Fleet management follows social and economic trends: New forms of work, digitization and the shift in values towards a greater understanding of sustainability are having an impact on the design of company-organized mobility. But what does this constant change in mobility structures mean for companies and where are the opportunities?
Vienna’s public transport system is among the best in the world. The network is dense and the frequency is tight. It is so well developed that you don’t even need to know the timetable. A total of 2.61 million people are transported from A to B by public transport here every day. The popularity can also be seen in the modal split, because: The public transport users have overtaken the car drivers. Around 38 percent of the distances are covered by public transport, while «only» 27 percent are covered by car. But what makes vienna different from other cities?
Jakob Muus is the founder and CEO of Tracks, a Berlin-based tech company with the goal of making road freight transport more efficient and sustainable through modern technologies. The platform developed by Tracks provides its users with analyses and recommendations for action, with which they can reduce the fuel consumption and CO2 emissions of their fleet. This not only improves the environmental balance but also the competitiveness of participating companies.
An ever increasing urbanization of our society is clearly visible. Young people in particular are increasingly moving their centre of life from rural regions to the cities. In addition, there are many commuters who do not want to live directly in the urban jungle, but who find well-paid jobs mainly in the cities. This congestion in the cities and the associated additional traffic flows have consequences – especially for our increasingly grey planet. But what challenges must urban public transport face in times of the mobility change? And what role will it itself play in this?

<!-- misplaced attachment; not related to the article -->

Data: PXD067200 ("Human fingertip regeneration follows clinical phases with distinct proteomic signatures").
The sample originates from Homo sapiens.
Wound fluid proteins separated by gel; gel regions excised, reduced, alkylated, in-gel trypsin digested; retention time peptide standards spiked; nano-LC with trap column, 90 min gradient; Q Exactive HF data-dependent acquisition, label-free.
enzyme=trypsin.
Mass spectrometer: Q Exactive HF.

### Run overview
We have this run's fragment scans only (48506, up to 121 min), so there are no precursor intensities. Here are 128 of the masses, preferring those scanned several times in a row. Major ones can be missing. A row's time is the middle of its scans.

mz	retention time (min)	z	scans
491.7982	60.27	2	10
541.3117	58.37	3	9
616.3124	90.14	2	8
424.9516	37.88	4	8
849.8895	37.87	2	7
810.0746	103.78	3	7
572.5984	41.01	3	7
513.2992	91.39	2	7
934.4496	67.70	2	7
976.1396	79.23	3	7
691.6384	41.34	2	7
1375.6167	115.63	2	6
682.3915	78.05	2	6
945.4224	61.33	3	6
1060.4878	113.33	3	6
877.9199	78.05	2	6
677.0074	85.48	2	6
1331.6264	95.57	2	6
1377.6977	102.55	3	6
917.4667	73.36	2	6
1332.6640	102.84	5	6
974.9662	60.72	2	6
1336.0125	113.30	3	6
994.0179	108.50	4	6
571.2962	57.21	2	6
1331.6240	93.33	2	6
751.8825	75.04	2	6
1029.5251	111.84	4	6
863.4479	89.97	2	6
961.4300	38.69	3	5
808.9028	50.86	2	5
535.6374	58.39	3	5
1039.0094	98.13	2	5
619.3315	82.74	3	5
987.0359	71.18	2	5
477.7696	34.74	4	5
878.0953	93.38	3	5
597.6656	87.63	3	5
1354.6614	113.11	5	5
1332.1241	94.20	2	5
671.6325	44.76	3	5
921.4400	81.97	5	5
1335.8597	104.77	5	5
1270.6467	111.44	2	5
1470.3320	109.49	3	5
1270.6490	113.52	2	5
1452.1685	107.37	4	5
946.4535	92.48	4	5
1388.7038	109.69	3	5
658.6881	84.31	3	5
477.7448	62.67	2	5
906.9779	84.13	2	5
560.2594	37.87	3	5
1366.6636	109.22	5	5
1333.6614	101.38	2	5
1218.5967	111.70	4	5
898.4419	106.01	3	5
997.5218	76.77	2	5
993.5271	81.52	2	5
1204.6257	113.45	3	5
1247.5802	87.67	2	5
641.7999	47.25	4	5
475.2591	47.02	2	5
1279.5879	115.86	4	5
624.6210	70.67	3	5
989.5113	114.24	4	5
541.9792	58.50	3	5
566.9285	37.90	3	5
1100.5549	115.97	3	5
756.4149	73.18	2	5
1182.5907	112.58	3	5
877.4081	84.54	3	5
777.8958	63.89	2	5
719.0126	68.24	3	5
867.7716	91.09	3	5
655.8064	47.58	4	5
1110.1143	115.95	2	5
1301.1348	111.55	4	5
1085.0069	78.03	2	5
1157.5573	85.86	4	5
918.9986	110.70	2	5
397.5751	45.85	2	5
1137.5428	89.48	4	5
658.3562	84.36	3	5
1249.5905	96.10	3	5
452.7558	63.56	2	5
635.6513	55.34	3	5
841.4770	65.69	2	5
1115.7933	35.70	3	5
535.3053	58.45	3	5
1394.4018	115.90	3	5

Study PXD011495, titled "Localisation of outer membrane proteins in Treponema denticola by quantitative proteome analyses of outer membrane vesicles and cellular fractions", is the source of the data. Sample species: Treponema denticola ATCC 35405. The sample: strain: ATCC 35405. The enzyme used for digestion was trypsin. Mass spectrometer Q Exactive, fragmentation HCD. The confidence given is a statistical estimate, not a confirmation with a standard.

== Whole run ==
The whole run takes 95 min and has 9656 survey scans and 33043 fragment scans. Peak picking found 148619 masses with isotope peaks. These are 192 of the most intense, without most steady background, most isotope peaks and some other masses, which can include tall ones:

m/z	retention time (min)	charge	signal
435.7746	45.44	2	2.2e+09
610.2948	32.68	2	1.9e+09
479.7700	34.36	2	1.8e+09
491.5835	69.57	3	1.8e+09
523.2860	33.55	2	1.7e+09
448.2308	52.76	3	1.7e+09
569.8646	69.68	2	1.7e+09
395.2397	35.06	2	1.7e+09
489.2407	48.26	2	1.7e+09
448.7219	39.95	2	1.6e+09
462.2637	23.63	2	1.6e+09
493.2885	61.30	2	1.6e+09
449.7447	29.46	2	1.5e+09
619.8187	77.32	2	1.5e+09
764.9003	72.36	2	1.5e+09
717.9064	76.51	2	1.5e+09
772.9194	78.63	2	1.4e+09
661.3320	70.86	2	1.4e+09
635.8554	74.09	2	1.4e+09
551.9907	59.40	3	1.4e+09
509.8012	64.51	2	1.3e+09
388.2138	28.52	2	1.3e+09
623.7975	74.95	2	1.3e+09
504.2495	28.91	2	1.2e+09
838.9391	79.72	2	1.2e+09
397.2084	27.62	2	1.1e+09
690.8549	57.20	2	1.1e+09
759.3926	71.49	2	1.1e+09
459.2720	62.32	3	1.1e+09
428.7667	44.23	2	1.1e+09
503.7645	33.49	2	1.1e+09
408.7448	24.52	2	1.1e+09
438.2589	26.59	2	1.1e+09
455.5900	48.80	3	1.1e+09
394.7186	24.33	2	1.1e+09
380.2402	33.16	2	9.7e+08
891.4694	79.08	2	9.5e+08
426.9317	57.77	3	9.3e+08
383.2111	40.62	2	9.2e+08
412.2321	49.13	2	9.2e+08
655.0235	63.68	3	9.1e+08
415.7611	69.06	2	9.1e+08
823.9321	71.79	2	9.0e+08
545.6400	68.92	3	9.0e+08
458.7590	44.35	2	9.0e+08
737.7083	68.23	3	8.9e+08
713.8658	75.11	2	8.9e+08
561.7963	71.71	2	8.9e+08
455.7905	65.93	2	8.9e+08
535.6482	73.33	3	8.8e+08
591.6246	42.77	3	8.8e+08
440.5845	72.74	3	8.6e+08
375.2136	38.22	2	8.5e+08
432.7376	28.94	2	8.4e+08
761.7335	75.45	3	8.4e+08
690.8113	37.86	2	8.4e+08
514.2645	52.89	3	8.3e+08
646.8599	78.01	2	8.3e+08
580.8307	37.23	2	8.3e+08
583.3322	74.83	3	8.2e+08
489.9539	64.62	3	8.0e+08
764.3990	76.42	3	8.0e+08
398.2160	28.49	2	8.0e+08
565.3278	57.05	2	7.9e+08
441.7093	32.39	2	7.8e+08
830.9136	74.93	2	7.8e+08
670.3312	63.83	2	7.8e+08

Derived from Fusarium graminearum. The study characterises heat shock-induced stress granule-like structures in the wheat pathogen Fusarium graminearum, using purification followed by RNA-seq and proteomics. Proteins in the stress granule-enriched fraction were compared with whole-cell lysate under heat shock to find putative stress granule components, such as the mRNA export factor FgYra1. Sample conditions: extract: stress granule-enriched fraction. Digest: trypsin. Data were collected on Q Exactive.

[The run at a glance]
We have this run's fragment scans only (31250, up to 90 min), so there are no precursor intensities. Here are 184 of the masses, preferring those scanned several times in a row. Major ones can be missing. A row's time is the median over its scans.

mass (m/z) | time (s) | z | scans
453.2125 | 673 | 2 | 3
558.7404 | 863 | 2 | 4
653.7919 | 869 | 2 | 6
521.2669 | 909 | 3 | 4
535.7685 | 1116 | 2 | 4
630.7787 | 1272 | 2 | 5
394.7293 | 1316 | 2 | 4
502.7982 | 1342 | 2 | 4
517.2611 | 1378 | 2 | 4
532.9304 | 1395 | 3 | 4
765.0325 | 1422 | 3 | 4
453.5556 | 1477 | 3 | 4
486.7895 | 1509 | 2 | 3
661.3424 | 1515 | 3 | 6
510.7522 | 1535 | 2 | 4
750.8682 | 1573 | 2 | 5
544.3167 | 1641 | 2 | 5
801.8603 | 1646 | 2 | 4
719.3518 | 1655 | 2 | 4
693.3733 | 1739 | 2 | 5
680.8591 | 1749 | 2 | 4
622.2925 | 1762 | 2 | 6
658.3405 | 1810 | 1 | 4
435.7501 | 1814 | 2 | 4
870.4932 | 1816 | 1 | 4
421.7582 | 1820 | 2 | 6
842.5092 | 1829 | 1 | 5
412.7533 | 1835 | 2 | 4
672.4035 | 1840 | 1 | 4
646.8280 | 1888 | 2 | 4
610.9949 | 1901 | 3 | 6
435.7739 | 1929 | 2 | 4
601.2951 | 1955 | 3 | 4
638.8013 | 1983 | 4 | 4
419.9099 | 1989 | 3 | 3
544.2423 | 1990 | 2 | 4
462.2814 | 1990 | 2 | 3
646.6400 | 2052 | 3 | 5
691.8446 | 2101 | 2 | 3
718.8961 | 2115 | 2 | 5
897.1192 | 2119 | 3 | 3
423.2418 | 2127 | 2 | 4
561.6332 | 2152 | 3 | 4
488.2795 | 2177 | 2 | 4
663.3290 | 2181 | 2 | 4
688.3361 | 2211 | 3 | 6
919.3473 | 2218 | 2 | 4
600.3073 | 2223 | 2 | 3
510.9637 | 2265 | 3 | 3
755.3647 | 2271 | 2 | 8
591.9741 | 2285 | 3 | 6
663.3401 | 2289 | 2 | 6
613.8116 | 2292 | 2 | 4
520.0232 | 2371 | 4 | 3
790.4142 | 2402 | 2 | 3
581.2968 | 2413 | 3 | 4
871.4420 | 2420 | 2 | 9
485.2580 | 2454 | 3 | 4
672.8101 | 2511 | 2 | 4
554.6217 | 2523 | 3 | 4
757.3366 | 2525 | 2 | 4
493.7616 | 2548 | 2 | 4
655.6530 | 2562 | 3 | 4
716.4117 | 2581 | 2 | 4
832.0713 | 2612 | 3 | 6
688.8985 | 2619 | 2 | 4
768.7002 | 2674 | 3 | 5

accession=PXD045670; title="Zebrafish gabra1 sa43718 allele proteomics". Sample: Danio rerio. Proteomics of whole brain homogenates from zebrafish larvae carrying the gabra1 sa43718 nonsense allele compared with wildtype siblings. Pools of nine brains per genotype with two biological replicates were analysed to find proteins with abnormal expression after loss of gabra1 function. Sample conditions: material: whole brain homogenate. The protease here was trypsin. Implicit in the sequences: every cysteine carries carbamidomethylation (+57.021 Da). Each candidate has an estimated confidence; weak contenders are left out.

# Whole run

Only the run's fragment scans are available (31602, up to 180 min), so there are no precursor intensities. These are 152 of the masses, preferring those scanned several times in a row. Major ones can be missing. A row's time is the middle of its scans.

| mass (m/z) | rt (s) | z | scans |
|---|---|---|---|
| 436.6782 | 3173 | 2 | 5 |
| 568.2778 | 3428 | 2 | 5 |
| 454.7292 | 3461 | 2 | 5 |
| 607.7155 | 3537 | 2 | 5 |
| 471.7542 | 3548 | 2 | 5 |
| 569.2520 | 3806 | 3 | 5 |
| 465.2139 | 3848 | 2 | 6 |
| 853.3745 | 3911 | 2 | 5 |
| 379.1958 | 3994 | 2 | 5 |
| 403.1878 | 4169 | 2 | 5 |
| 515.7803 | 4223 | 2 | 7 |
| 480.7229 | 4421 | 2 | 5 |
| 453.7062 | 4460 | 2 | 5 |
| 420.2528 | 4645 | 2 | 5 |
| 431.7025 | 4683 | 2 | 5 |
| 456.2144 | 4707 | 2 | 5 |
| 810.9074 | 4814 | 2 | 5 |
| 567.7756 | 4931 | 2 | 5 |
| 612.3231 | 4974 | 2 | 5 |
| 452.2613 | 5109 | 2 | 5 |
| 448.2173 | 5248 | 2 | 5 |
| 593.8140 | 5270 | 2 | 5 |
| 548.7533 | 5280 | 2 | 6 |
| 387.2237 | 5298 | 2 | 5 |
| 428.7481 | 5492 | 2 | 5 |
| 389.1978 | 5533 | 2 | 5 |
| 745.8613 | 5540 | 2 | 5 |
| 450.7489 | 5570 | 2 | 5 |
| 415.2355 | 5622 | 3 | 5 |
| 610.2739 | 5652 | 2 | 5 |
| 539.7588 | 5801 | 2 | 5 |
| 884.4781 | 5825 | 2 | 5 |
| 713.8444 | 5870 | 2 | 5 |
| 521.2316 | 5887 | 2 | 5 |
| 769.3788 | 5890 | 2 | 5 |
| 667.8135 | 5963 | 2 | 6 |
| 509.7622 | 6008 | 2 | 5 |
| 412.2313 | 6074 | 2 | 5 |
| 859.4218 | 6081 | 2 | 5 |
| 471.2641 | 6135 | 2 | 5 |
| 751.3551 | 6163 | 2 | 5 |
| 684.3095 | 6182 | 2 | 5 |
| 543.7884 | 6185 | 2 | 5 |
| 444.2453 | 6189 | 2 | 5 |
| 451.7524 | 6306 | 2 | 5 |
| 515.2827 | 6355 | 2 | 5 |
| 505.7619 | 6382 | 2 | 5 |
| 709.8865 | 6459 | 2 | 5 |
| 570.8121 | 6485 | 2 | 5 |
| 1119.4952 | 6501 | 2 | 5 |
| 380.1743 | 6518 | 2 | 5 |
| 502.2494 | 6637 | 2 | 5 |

Whether in the city or in rural areas, everyone agrees on one thing: to protect our planet, we all need to become greener again. Not only in the household many people are making an effort to consume wisely and are once again considering whether they should use plastic bags or eat meat every day. There is also a rethink on mobility issues. Especially for Generation Z, travelling by plane is no longer «state of the art». Last year, the DB recorded 150.7 million customer trips which also shows that many people care about their green footprint.
Almost 16 million people live in rural regions throughout Germany. For them it is often a difficult task to get from A to B by public transport. After all, rural regions are at the back of the queue when it comes to expanding public transport. But why is the accessibility of these regions so poor and public transport hardly an alternative? How can it be guaranteed that people living in rural areas can also be mobile in a climate-friendly and cost-effective way?
Tijen Onaran is the founder of the company Global Digital Women. Here, she is committed to the networking and visibility of women in the digital industry. In addition, Tijen advises companies on diversity issues, publishes articles in well-known media outlets such as Manager Magazine and moderates various events on topics of current interest to her.